Be a leader, not a follower.
Isn’t it interesting how something as large, varied and complex as leadership is routinely watered down to a single line? The problem with the above generalization is that it paints the world as a black-and-white canvas in which you can either be the best (a leader) or the worst (a follower). In reality, both leader and follower (or what I would like to rename “supporter”) roles are essential. If we were all bull-headed leaders, we would constantly pull in different directions, with no sense of unity. Supporters not only help provide strength in numbers but also have the agency to carve out the particular path they want to pursue. In a sense, we are all a little bit of both: we have leadership qualities that we embrace in big (e.g. seeking political office) or smaller, yet still important ways (like hosting a coffeehouse event in your neighbourhood to support a local charity). Each one of us also has the qualities of a supporter, whether we vote in federal elections or attend that coffeehouse and make a donation. Essentially, we all require support as much as we need to be supported.
In our new series, we will be highlighting a variety of students on campus who have both leadership and supporter qualities. We introduce them to you in hopes that these women and men will inspire you to use your own unique traits and talents to create the world you want to see.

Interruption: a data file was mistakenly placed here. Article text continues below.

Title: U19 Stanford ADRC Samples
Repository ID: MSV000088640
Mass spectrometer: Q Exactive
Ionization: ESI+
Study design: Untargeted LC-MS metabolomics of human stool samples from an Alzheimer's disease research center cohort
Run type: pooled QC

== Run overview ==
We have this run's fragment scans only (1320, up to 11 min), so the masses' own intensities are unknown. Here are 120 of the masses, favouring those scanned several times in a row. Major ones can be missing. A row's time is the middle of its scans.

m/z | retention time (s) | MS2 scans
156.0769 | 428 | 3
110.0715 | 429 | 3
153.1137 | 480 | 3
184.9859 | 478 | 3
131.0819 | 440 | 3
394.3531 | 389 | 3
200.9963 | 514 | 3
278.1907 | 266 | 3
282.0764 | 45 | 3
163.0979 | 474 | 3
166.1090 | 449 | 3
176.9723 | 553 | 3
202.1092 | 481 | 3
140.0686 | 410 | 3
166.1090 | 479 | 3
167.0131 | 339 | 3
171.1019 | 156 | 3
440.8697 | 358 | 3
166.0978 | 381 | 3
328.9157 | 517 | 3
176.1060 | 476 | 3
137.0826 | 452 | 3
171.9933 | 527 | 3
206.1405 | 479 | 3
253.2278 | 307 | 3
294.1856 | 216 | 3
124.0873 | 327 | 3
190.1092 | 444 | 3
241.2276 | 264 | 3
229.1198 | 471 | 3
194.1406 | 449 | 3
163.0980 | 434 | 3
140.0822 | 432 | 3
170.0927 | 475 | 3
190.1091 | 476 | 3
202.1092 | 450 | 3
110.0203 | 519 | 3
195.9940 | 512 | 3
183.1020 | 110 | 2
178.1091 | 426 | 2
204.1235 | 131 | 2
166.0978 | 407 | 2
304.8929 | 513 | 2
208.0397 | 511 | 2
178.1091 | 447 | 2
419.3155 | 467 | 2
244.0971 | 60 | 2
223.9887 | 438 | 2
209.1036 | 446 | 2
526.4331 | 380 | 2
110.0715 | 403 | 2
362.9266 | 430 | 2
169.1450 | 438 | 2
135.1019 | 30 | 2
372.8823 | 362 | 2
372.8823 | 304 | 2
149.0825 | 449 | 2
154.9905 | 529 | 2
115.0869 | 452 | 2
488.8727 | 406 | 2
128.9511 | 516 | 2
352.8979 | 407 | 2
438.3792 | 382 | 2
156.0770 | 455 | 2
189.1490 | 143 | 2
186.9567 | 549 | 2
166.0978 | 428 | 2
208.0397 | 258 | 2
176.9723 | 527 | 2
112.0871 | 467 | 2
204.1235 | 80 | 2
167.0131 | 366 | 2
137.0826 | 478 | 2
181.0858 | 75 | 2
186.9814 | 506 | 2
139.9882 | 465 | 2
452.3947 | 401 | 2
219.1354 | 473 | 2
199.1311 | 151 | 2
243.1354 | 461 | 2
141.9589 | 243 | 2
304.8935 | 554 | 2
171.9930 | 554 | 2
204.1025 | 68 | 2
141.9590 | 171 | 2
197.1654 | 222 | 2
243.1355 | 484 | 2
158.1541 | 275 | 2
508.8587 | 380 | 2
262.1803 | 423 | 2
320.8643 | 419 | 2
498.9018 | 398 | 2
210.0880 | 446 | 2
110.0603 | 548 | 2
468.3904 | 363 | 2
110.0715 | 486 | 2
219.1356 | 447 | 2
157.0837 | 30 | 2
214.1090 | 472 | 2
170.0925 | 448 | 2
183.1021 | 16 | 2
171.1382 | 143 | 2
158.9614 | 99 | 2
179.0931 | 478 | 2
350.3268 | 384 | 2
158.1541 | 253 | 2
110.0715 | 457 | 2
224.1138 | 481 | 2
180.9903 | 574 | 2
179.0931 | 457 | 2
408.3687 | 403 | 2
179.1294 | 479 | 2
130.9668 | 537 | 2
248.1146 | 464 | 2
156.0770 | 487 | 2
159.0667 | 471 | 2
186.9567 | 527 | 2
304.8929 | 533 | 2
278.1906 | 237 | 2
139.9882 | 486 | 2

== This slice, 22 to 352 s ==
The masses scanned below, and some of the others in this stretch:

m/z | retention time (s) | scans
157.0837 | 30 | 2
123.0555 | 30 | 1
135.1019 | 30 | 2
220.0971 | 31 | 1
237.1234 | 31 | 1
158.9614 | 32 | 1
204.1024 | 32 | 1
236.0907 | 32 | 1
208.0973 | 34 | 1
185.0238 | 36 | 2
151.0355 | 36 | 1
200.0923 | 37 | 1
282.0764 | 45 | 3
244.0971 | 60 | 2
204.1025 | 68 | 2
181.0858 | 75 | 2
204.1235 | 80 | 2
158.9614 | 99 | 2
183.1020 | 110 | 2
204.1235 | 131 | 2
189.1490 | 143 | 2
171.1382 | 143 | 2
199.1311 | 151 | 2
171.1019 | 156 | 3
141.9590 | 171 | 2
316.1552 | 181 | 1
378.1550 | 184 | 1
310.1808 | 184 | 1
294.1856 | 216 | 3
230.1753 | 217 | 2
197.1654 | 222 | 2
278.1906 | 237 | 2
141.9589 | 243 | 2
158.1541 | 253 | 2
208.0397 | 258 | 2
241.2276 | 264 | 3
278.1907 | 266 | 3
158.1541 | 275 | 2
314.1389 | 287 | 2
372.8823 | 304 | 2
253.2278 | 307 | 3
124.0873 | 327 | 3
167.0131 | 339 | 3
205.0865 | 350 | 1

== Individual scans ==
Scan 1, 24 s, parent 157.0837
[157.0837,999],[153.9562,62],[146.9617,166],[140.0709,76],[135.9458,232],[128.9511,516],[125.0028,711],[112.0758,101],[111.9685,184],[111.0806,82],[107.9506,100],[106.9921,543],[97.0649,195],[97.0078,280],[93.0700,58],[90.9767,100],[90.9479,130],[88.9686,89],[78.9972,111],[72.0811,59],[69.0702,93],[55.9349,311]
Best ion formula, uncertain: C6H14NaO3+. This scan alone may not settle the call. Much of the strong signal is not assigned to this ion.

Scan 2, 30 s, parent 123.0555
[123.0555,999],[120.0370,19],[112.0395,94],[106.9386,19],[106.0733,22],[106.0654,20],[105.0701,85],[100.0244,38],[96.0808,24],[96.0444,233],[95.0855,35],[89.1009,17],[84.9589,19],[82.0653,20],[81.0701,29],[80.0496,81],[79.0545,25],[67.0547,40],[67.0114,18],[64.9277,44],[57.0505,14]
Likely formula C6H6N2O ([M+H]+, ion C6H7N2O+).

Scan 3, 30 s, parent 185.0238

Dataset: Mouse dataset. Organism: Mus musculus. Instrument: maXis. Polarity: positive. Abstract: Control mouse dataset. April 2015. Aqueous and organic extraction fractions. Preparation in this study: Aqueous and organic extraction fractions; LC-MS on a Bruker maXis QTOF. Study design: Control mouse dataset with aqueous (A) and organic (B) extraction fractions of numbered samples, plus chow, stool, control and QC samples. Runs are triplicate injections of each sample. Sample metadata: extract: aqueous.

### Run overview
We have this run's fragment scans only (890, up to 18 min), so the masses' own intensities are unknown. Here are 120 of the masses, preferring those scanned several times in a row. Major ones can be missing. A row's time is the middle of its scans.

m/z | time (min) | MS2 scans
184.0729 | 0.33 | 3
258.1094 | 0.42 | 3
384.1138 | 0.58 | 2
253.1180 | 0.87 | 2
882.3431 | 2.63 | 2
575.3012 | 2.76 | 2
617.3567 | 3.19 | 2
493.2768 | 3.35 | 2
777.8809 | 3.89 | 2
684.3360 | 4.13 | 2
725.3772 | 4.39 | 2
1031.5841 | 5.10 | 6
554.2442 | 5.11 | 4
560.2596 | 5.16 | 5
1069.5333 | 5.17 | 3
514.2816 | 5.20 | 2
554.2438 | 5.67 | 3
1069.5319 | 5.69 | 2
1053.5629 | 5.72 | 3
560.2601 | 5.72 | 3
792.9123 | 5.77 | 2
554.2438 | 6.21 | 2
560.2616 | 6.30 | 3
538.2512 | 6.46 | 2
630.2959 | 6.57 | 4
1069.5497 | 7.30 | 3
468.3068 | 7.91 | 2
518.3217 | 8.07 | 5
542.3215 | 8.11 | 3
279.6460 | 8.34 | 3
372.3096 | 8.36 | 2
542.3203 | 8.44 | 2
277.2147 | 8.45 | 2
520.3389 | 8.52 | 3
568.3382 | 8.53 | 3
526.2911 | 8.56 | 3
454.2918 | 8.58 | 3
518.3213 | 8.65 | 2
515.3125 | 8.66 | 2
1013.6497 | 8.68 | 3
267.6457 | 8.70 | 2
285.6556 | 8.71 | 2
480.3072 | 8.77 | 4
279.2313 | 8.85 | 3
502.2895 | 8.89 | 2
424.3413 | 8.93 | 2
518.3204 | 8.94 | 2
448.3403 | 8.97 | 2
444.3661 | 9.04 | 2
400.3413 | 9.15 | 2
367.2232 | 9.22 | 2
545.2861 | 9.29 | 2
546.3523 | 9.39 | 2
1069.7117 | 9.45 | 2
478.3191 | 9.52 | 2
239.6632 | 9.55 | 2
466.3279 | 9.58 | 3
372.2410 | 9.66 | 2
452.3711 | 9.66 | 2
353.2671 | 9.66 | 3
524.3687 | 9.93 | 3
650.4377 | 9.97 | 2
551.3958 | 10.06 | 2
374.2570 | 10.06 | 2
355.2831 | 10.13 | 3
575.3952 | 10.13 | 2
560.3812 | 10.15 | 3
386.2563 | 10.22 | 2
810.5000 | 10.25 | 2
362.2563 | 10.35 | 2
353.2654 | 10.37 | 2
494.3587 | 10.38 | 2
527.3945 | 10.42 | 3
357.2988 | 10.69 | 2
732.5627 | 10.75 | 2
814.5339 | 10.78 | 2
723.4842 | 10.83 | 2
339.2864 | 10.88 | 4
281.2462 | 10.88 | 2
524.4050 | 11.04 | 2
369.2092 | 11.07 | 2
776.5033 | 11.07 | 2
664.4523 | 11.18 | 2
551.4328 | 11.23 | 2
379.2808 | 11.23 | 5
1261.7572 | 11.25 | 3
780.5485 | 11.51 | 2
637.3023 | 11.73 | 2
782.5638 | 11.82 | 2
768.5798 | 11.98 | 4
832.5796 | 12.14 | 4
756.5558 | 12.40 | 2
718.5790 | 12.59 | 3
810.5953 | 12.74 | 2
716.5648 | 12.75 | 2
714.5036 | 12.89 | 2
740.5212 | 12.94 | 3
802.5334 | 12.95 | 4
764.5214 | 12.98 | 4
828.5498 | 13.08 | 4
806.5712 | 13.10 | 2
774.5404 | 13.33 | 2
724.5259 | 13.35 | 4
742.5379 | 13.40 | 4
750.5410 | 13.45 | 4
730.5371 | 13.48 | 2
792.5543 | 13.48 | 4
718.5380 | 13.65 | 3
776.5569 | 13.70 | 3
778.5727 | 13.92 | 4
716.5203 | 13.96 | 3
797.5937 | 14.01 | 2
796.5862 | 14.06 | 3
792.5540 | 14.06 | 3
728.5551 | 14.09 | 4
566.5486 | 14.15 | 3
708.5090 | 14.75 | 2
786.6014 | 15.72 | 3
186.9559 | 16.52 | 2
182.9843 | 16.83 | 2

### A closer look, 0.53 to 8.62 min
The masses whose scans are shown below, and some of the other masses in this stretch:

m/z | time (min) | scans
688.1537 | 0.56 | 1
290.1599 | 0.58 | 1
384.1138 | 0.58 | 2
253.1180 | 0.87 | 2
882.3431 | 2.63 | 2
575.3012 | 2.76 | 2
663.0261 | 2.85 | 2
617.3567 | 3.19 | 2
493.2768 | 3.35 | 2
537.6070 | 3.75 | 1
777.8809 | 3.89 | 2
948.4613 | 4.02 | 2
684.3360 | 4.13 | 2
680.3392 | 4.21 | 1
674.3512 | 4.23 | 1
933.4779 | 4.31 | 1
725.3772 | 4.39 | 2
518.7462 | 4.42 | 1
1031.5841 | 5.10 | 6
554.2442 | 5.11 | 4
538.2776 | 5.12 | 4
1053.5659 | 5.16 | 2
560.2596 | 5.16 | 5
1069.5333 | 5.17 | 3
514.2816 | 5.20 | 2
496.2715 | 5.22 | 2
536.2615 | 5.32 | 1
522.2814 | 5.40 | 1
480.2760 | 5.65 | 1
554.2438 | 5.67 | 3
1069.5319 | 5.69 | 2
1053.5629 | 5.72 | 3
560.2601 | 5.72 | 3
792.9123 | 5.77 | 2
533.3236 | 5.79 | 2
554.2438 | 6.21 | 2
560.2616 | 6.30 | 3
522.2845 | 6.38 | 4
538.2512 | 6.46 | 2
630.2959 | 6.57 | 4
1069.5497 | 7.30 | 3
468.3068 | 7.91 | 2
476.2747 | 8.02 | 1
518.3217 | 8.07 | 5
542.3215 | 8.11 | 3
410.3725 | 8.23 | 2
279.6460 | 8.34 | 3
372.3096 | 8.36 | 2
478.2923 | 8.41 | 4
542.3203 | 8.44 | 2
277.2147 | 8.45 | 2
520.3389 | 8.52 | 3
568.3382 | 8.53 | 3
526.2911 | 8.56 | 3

First up is fourth-year Kinesiology and Health Science major Puneet Shoker. Puneet has worked with the Events staff at Tait McKenzie, with Residence Life as a don, and as a RED Zone Ambassador. Not to mention that she’s also on the varsity lacrosse team!
Before we delved into more serious matters, we asked Puneet some fun, rapid-fire questions to give you a feel for the person behind all the accomplishments. Take a look at her answers:
- Favourite song of the moment: Sorry — Justin Bieber.
- Last book you read: My Human Physiology textbook.
- Best thing that’s happened to you this week: I got to meet up with an old friend, out of the blue.